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Culture of Caring.

Creating a culture of caring with employee benefits

You’ll hear this philosophy, the way a business treats its people, referred to by many names. The culture of caring is a practice that can make and retain happy employees and customers. Being able to support your employees at difficult and stressful times is pertinent to this.

Financial wellbeing

Suffering from an illness, disability or disease can be difficult enough but if on top of the mental stress there is also a financial burden of having to keep up with bills and other expenses, this can make these difficult times even harder.

A lot of people may not be in a position to comfortably afford their outgoings if they are not earning. Critical illness insurance cover for example can provide financial protection with a lump sum payout if they are diagnosed with a serious condition or illness. This could provide a sense of relief for policyholders who feel assured that their mortgage and other bills can be covered if they are no longer in a position to work.

Improving employee wellbeing has a number of business benefits, other than being conducive to economic growth. A great benefit offering for employees can be a key differentiator, which is important considering the current labour shortages UK businesses are facing [1].

“A happy and healthy employee is more likely to be a productive one” is a wisdom that is finally catching on with employees and businesses. In fact, they are 13% more productive according to research conducted by Oxford University’s Saïd Business School [2].

Financial benefits such as the ones mentioned below can be funded by a monthly premium – paid for by either the employer or the employee. This is an effective way for Small and Medium-sized Enterprises (SMEs) to provide the support that can provide peace of mind from a financial perspective and in turn help to alleviate stress.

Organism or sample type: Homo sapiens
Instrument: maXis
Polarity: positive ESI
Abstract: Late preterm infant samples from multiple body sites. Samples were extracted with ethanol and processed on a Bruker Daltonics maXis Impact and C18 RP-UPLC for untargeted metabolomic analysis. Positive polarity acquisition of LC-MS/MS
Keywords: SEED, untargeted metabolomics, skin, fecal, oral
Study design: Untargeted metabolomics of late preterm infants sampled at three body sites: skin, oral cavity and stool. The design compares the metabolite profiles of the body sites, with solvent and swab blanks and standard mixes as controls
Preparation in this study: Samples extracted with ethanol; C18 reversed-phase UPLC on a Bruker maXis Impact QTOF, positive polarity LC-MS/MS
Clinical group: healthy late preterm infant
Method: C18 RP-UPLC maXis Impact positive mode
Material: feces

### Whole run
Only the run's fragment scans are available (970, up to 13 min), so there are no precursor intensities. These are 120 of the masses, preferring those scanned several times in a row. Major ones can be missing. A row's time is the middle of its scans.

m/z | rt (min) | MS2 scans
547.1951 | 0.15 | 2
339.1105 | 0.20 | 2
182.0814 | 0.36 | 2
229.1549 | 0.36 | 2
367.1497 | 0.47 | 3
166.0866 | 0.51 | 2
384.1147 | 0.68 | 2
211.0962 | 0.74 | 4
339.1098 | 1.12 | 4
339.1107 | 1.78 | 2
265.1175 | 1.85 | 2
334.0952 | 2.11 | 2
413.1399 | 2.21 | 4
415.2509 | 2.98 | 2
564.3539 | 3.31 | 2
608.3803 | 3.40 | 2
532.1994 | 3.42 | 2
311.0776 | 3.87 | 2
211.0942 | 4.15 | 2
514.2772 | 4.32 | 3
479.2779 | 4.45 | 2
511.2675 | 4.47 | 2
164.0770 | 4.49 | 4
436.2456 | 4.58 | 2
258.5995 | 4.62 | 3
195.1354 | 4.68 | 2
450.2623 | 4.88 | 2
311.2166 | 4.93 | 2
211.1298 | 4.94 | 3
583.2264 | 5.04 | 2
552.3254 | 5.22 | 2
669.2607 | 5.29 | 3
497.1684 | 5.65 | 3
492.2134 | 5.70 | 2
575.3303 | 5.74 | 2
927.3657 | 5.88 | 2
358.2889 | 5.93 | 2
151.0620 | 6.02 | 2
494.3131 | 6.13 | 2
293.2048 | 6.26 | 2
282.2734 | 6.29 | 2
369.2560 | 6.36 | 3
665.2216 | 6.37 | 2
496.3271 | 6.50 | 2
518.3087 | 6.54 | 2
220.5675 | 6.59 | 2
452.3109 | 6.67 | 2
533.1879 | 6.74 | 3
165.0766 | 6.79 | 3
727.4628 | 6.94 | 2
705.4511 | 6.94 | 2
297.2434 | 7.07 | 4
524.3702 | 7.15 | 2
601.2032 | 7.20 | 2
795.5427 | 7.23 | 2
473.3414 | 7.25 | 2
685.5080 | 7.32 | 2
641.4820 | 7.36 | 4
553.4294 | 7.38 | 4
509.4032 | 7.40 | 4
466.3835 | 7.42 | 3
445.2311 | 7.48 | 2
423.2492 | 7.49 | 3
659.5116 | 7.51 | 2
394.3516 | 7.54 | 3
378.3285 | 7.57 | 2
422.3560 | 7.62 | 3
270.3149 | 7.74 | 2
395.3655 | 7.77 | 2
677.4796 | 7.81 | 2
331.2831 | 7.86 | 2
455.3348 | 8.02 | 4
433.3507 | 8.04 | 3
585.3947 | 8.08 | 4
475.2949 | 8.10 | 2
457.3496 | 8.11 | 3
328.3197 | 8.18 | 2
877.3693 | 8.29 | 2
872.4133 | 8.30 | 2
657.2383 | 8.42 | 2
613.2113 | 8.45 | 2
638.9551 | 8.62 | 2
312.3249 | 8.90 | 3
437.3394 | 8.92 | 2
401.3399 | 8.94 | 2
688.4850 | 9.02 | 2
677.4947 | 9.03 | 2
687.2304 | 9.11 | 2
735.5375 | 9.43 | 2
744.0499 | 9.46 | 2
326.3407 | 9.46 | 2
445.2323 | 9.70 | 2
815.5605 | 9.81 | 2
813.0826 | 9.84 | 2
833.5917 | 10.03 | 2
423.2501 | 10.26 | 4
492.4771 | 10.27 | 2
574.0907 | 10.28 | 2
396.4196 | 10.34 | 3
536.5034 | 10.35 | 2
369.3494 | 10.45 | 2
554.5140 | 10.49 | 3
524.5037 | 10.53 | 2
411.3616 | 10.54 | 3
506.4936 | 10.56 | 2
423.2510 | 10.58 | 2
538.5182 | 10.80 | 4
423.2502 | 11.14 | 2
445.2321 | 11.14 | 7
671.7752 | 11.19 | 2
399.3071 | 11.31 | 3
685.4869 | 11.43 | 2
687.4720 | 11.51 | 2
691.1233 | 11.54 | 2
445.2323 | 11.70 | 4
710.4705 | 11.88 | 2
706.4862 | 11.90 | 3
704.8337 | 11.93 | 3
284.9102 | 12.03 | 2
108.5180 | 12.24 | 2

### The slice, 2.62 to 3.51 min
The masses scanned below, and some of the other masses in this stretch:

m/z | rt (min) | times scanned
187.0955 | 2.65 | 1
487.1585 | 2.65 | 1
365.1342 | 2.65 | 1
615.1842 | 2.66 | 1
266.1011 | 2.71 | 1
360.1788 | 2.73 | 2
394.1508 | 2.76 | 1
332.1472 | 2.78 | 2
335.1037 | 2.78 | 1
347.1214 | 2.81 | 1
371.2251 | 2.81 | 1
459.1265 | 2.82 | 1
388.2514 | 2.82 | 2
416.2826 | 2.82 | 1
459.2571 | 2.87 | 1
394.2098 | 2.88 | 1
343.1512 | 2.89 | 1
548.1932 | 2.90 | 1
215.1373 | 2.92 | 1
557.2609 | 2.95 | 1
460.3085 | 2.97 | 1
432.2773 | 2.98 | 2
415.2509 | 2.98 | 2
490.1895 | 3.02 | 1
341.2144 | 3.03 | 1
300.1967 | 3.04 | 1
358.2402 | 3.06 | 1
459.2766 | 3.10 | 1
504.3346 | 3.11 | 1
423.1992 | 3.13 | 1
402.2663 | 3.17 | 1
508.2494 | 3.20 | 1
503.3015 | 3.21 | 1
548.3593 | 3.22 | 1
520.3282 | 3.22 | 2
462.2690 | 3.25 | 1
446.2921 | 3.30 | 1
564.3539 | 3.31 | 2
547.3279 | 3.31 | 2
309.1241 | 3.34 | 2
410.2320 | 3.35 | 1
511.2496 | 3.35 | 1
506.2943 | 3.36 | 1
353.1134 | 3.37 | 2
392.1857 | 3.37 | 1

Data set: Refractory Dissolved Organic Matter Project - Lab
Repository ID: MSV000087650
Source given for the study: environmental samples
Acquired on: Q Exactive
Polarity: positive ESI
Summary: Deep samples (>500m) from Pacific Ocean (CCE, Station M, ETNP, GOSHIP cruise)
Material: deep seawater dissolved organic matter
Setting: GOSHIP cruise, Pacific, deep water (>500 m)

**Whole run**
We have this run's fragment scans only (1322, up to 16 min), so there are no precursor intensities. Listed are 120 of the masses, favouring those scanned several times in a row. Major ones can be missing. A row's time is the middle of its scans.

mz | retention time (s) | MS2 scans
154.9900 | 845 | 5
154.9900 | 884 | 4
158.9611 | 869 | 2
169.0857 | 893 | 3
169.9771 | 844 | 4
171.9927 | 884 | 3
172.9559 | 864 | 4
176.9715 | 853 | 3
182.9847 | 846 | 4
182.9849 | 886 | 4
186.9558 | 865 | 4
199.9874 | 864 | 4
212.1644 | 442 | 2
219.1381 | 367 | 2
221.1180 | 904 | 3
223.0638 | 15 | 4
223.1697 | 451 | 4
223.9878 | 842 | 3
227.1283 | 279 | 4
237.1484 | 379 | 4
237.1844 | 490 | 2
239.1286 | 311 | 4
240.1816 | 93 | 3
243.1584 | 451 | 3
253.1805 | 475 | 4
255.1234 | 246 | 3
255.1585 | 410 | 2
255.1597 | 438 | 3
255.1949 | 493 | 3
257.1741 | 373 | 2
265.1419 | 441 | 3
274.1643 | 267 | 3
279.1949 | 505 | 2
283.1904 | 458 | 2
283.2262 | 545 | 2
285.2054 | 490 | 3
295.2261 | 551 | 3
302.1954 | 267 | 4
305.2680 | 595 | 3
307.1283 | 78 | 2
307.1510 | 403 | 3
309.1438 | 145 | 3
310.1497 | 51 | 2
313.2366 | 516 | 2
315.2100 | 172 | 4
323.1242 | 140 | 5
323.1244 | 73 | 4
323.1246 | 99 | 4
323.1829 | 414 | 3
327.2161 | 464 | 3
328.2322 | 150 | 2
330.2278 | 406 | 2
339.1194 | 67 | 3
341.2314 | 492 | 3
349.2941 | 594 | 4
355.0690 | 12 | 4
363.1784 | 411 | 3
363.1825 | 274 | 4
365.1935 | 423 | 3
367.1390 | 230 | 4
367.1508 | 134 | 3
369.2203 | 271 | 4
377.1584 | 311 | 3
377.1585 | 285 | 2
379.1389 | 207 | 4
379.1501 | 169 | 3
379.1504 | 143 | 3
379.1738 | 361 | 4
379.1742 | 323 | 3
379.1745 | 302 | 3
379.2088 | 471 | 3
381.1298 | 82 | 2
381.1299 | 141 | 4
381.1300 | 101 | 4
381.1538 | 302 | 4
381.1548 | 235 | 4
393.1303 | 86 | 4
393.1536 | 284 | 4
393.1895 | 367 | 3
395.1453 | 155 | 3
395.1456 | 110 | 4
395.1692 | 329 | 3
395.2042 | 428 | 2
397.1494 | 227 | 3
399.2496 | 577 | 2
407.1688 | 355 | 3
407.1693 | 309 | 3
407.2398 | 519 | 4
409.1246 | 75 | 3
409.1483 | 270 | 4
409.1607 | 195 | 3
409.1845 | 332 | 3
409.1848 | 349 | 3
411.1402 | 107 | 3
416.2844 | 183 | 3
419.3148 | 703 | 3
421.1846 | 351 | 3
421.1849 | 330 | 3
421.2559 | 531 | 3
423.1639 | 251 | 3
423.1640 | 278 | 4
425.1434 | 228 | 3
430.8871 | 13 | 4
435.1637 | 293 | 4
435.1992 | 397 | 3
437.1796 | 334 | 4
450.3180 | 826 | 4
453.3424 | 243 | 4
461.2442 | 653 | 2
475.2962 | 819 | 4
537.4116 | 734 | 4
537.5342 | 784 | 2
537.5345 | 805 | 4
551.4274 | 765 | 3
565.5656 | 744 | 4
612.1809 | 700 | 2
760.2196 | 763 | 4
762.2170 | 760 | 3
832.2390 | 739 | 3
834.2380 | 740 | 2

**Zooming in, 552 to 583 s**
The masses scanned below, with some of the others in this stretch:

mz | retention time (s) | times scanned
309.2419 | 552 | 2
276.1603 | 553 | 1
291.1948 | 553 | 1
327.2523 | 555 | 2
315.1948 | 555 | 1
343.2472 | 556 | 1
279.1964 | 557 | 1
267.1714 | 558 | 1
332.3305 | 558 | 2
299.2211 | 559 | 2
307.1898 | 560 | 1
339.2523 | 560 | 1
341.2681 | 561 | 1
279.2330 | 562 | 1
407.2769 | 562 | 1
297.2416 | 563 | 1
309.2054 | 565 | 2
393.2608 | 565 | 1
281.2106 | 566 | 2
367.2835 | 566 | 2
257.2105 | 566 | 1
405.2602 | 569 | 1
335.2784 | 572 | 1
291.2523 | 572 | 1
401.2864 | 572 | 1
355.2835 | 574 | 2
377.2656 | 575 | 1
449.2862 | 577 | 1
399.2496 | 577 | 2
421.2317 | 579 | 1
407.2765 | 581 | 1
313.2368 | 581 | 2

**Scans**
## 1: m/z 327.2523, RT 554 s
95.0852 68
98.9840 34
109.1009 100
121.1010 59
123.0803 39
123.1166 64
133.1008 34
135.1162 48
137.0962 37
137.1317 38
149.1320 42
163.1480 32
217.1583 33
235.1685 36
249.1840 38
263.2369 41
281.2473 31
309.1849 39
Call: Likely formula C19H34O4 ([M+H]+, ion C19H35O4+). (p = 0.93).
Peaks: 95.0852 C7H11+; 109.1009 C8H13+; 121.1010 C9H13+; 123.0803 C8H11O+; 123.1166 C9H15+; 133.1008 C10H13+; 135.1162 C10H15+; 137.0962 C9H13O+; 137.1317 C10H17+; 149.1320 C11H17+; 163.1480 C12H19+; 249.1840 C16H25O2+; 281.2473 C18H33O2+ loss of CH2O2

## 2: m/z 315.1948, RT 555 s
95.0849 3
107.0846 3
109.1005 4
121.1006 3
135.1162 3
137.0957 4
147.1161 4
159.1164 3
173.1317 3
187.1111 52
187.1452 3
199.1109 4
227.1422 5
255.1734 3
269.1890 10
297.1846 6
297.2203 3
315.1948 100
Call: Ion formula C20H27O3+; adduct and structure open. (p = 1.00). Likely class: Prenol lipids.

Examples of employee benefits that may provide financial protection:

Critical Illness Cover – Pay a tax-free lump sum on diagnosis of a critical illness. Commonly covered conditions include cancer, heart attack, stroke, multiple sclerosis, Parkinson’s Disease and kidney failure. This is usually a multiple of salary but can be a fixed amount.

Life Assurance – Group Life Assurance (also called Death in Service) is low cost and one of the most popular and commonly provided benefits.  It pays a tax-free lump sum if an employee dies, to provide support for the people who depend on them financially.  The lump sum is normally based on a multiple of the employee’s salary.

Income Protection – Employees are much more likely to suffer an illness whilst at work than die. Income Protection provides an income to an employee when they are unable to work as a result of an illness or injury and usually pays out until retirement, death or until the employee returns to work.

Providing such benefits can give your employees and their family the financial stability they need to help them cope with the money worries that illness and death can bring. Many also include practical and emotional support, which could be invaluable in times of need.

98% of employers think it is important to increase their understanding and engagement with benefits and/or wellbeing [3]. If like many companies you are reviewing your benefits package following the issues Covid-19 has highlighted on how you can better support your employees, please get in touch for a free initial consultation.

(This blog is intended for HR professionals or those with responsibility for staff)

Data sources



[3] Aon 2021 UK Benefits and Trends Survey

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